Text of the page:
David J. Danto
AV, Collaboration, IoT, Technology, UC and Video Industry Consultant and Analyst
Director of Emerging Technology
Interactive Multimedia & Collaborative Communications Alliance
A View From The Road Volume 14, Number 1
CES 2020 – Seeing Things Clearly Now
In This Edition:
· Link to the Full Webcast
· A Framework for AI
· Plunging Prices and Commonplace Available of Wireless Earbuds
· Other Key Points From The Event
The always crowded and bustling CES Expo & Conference had nearly 200K attendees this year
Greetings from Las Vegas where CES 2020 has just concluded. As the new decade began, CES presented us with interesting ideas as opposed to breakthrough products, continuing the trend of concepts over devices I’ve reported on for the last few years.
I never try to compete with the likes of CNET or Engaget or the other tech media when it comes to covering the big stories / already widely-touted news from CES. I attend to try to find the things people would never know about unless they attended the show themselves.
CLick the photo to watch my Connected! webcast from CES 2020.
My AVNationTV webcast provides that experience – running a whopping one hour and twelve minutes this year. I highly recommend taking a look at all the little gems I was able to highlight. Because the video is so long and comprehensive, I’ll keep this blog brief – only hitting a couple of the highlights of this year’s themes.
I was very impressed with LG’s press conference this year, as they introduced a framework for AI as it becomes increasingly important in our devices and lives.
LG proposes a four level “Framework for AI” that the technology industry can follow for consistency.
(Be sure to watch my webcast for more of an explanation on this framework and some video examples of the levels.) AI (Artificial Intelligence) and ML (Machine Learning) were amongst the key themes this year, with CTA’s Vice President of research Steve Koenig postulating that IoT will no longer stand for the Internet of Things, but will rather morph to meaning the Intelligence of Things. It is clear that we all will be moving from just interacting with our devices, onto our devices interacting with each other and developing an intelligent mesh that will improve our experiences. The next generation of wireless communications (5G) was also widely touted at the conference this year, but it was a lot more hype than substance – a point called out by my friend Josh Srago in his recent article. In any case, AI and 5G won the CES 2020 buzzword bingo awards this year.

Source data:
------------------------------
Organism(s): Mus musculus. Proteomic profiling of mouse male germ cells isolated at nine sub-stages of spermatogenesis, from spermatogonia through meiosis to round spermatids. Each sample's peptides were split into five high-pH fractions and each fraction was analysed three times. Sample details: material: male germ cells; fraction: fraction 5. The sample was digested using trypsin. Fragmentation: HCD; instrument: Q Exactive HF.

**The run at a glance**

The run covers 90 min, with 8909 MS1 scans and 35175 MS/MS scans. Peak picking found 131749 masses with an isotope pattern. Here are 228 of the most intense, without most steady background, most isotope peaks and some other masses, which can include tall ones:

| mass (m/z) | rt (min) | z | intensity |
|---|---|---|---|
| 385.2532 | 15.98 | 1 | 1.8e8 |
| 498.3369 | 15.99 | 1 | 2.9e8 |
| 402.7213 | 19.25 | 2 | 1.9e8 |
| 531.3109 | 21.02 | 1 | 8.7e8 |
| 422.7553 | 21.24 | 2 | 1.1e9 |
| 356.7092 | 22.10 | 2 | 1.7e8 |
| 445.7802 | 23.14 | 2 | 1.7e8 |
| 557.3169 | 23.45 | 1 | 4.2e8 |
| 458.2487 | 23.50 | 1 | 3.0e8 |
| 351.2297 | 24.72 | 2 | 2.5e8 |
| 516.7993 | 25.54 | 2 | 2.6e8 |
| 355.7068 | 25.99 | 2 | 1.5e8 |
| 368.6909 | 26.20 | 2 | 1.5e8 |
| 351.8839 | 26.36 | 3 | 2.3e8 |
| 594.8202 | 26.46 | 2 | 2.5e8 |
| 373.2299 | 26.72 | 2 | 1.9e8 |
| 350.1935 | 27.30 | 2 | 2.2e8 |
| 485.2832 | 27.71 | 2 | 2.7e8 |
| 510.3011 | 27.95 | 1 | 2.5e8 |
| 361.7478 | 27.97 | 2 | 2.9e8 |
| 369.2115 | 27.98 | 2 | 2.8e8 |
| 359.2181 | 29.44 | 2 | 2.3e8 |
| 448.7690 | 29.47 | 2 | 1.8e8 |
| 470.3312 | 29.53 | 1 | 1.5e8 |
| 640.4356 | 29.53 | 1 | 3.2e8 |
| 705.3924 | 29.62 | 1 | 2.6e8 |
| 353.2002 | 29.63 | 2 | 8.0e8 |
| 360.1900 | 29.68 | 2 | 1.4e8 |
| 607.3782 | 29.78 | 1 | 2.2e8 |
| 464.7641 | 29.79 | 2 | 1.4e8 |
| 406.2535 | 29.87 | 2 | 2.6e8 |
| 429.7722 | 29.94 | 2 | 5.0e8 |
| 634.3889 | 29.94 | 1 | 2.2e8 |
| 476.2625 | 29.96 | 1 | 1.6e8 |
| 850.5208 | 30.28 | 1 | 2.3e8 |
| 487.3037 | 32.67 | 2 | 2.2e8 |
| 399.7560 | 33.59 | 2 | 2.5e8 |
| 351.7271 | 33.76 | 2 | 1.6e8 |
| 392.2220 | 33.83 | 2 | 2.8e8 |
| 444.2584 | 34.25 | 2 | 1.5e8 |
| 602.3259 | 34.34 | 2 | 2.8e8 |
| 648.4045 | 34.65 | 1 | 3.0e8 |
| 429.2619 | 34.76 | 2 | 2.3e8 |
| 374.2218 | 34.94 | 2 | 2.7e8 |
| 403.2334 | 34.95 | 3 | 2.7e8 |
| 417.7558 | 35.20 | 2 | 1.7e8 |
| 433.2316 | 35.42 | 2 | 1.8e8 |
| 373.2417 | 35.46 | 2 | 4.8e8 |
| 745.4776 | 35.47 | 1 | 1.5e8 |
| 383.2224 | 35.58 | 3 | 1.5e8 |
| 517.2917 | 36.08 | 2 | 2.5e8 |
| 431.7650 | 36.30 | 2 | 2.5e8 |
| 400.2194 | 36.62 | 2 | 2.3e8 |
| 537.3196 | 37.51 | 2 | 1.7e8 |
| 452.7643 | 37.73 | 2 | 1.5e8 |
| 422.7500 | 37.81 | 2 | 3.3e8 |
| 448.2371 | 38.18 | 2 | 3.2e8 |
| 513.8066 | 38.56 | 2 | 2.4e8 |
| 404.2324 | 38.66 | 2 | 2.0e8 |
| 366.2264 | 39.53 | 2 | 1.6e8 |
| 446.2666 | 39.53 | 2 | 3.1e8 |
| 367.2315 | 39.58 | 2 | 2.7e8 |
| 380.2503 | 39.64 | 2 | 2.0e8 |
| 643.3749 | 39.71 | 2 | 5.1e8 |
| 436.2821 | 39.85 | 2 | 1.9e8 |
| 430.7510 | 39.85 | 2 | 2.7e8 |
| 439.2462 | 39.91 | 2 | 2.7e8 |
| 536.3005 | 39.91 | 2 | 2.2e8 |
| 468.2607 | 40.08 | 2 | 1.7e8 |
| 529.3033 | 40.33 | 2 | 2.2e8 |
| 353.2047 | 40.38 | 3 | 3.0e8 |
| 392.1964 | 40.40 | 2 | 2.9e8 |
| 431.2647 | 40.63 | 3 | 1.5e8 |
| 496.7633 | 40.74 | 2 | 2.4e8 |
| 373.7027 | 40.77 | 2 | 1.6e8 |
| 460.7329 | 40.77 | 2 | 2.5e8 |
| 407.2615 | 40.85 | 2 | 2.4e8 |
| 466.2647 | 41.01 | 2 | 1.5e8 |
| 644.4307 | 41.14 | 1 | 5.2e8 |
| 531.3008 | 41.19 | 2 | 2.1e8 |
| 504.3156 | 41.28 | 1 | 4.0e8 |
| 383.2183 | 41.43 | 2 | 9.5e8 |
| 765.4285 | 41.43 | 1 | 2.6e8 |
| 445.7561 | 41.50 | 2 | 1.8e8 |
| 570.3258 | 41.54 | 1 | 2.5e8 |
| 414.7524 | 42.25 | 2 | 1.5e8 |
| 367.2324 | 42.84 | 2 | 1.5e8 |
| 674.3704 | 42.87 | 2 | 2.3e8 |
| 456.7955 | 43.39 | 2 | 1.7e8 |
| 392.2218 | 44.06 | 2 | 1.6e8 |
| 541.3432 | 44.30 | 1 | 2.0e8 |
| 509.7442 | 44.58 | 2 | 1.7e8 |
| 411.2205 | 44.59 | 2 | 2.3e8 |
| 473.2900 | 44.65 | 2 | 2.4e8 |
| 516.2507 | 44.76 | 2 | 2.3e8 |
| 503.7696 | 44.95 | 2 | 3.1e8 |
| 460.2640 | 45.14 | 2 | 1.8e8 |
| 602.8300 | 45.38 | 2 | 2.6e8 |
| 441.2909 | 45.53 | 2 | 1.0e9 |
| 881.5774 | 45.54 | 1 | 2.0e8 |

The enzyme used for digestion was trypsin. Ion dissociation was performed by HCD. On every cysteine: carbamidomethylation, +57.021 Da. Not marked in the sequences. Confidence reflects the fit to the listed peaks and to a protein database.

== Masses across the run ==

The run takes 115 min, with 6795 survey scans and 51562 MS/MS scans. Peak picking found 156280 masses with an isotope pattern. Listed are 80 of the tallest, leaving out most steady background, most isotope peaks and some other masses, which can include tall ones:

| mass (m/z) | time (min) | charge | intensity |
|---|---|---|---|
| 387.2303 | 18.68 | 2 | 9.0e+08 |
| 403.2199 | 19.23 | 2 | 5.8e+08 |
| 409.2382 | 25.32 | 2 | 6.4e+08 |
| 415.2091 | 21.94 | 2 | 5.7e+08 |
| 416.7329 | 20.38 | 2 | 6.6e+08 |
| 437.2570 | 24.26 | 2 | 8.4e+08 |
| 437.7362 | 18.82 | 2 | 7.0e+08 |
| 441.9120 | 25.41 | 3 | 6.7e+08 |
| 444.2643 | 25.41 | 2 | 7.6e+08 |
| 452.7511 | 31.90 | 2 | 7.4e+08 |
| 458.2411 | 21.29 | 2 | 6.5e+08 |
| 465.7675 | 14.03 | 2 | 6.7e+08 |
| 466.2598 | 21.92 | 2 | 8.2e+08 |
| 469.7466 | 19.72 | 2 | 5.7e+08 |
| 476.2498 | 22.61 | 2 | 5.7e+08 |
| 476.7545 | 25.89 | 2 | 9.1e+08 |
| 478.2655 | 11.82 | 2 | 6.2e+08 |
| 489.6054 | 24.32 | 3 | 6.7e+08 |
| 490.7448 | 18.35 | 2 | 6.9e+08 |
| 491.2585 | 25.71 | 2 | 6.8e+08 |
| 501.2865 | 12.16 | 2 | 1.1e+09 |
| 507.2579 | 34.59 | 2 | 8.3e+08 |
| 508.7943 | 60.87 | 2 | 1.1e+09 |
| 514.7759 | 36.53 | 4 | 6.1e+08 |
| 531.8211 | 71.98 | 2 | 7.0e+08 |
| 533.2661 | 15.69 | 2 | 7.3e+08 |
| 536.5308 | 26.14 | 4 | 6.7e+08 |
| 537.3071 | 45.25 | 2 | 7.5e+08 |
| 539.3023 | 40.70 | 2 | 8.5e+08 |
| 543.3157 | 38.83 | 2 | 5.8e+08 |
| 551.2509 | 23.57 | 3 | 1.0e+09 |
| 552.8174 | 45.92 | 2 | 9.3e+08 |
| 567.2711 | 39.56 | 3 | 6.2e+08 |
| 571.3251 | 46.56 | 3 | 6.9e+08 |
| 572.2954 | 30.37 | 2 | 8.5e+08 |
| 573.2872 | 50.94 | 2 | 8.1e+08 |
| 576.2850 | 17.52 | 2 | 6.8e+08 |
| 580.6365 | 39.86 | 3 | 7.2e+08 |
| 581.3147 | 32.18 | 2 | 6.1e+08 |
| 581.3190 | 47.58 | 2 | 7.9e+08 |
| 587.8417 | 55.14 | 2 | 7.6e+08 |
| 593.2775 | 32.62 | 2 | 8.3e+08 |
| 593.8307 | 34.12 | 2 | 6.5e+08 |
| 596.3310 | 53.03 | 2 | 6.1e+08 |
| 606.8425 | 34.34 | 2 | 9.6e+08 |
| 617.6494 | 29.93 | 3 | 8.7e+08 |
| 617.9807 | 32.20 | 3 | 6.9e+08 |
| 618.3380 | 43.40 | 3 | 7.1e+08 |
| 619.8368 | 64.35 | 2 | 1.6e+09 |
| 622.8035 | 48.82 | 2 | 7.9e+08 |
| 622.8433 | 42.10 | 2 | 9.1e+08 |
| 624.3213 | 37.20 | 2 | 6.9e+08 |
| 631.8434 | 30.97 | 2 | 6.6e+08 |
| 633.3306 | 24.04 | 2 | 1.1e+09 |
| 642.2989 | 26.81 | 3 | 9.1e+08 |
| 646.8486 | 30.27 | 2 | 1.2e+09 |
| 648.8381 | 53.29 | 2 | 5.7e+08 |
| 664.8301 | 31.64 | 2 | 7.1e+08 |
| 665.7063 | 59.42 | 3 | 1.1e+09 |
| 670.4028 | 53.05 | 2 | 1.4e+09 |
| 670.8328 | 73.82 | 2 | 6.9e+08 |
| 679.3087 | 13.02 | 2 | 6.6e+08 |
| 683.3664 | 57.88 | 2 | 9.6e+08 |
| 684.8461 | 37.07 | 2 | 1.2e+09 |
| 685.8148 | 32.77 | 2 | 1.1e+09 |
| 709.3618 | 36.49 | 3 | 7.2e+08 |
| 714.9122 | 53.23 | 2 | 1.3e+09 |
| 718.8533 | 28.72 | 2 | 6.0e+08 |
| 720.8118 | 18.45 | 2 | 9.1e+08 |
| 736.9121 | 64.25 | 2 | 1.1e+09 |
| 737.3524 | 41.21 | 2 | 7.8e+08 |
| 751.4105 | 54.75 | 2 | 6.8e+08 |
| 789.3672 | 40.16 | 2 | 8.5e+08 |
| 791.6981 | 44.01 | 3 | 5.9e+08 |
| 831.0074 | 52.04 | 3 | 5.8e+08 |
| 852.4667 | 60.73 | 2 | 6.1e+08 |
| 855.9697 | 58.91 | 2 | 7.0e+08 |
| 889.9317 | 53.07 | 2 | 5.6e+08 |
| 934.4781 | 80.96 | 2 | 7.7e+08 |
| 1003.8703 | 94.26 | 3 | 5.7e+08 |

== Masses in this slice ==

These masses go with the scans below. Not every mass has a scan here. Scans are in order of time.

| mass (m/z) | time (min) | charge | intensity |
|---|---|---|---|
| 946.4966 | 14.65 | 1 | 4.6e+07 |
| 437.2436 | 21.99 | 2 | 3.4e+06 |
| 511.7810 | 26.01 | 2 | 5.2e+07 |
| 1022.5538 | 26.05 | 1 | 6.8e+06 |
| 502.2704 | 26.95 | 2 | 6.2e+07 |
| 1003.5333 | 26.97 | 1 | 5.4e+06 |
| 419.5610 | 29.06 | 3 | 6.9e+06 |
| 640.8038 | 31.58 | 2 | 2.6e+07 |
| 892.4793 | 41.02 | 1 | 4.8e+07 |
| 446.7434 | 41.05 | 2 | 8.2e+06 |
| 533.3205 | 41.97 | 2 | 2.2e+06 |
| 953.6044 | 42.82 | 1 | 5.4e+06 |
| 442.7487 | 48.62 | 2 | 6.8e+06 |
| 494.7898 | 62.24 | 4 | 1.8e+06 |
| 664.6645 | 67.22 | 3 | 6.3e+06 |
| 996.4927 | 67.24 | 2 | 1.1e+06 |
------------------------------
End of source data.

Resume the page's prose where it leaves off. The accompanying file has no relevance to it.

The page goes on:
Ten or fifteen years ago the commonplace product at CES was LEDs that blinked on your mobile phone antenna as you spoke on your call. Five years ago the antenna were gone and the commonplace product at CES was mobile phone cases. This year, the clear winner was true wireless earbuds. One couldn’t walk twenty feet without running into some new company making their own version of these.
True Wireless Earbuds were everywhere.
With the mobile phone manufacturers mostly eliminating the headphone jack on their devices, and with Apple producing their very expensive version of this product class, many manufacturers have identified a market opportunity. The prices being discussed for these systems begin at around $30-$40. What that means for consumers is that within eighteen months, these devices will be commonplace, inexpensive and will exhibit diminishing quality. It’ll surely be a race to the bottom, as you grab a pair of earbuds with your gum and breath-mints at the grocery store check-out counter. Anyone wasting money on the expensive Apple Airpods today and not waiting for this revolution to bubble-up is insane.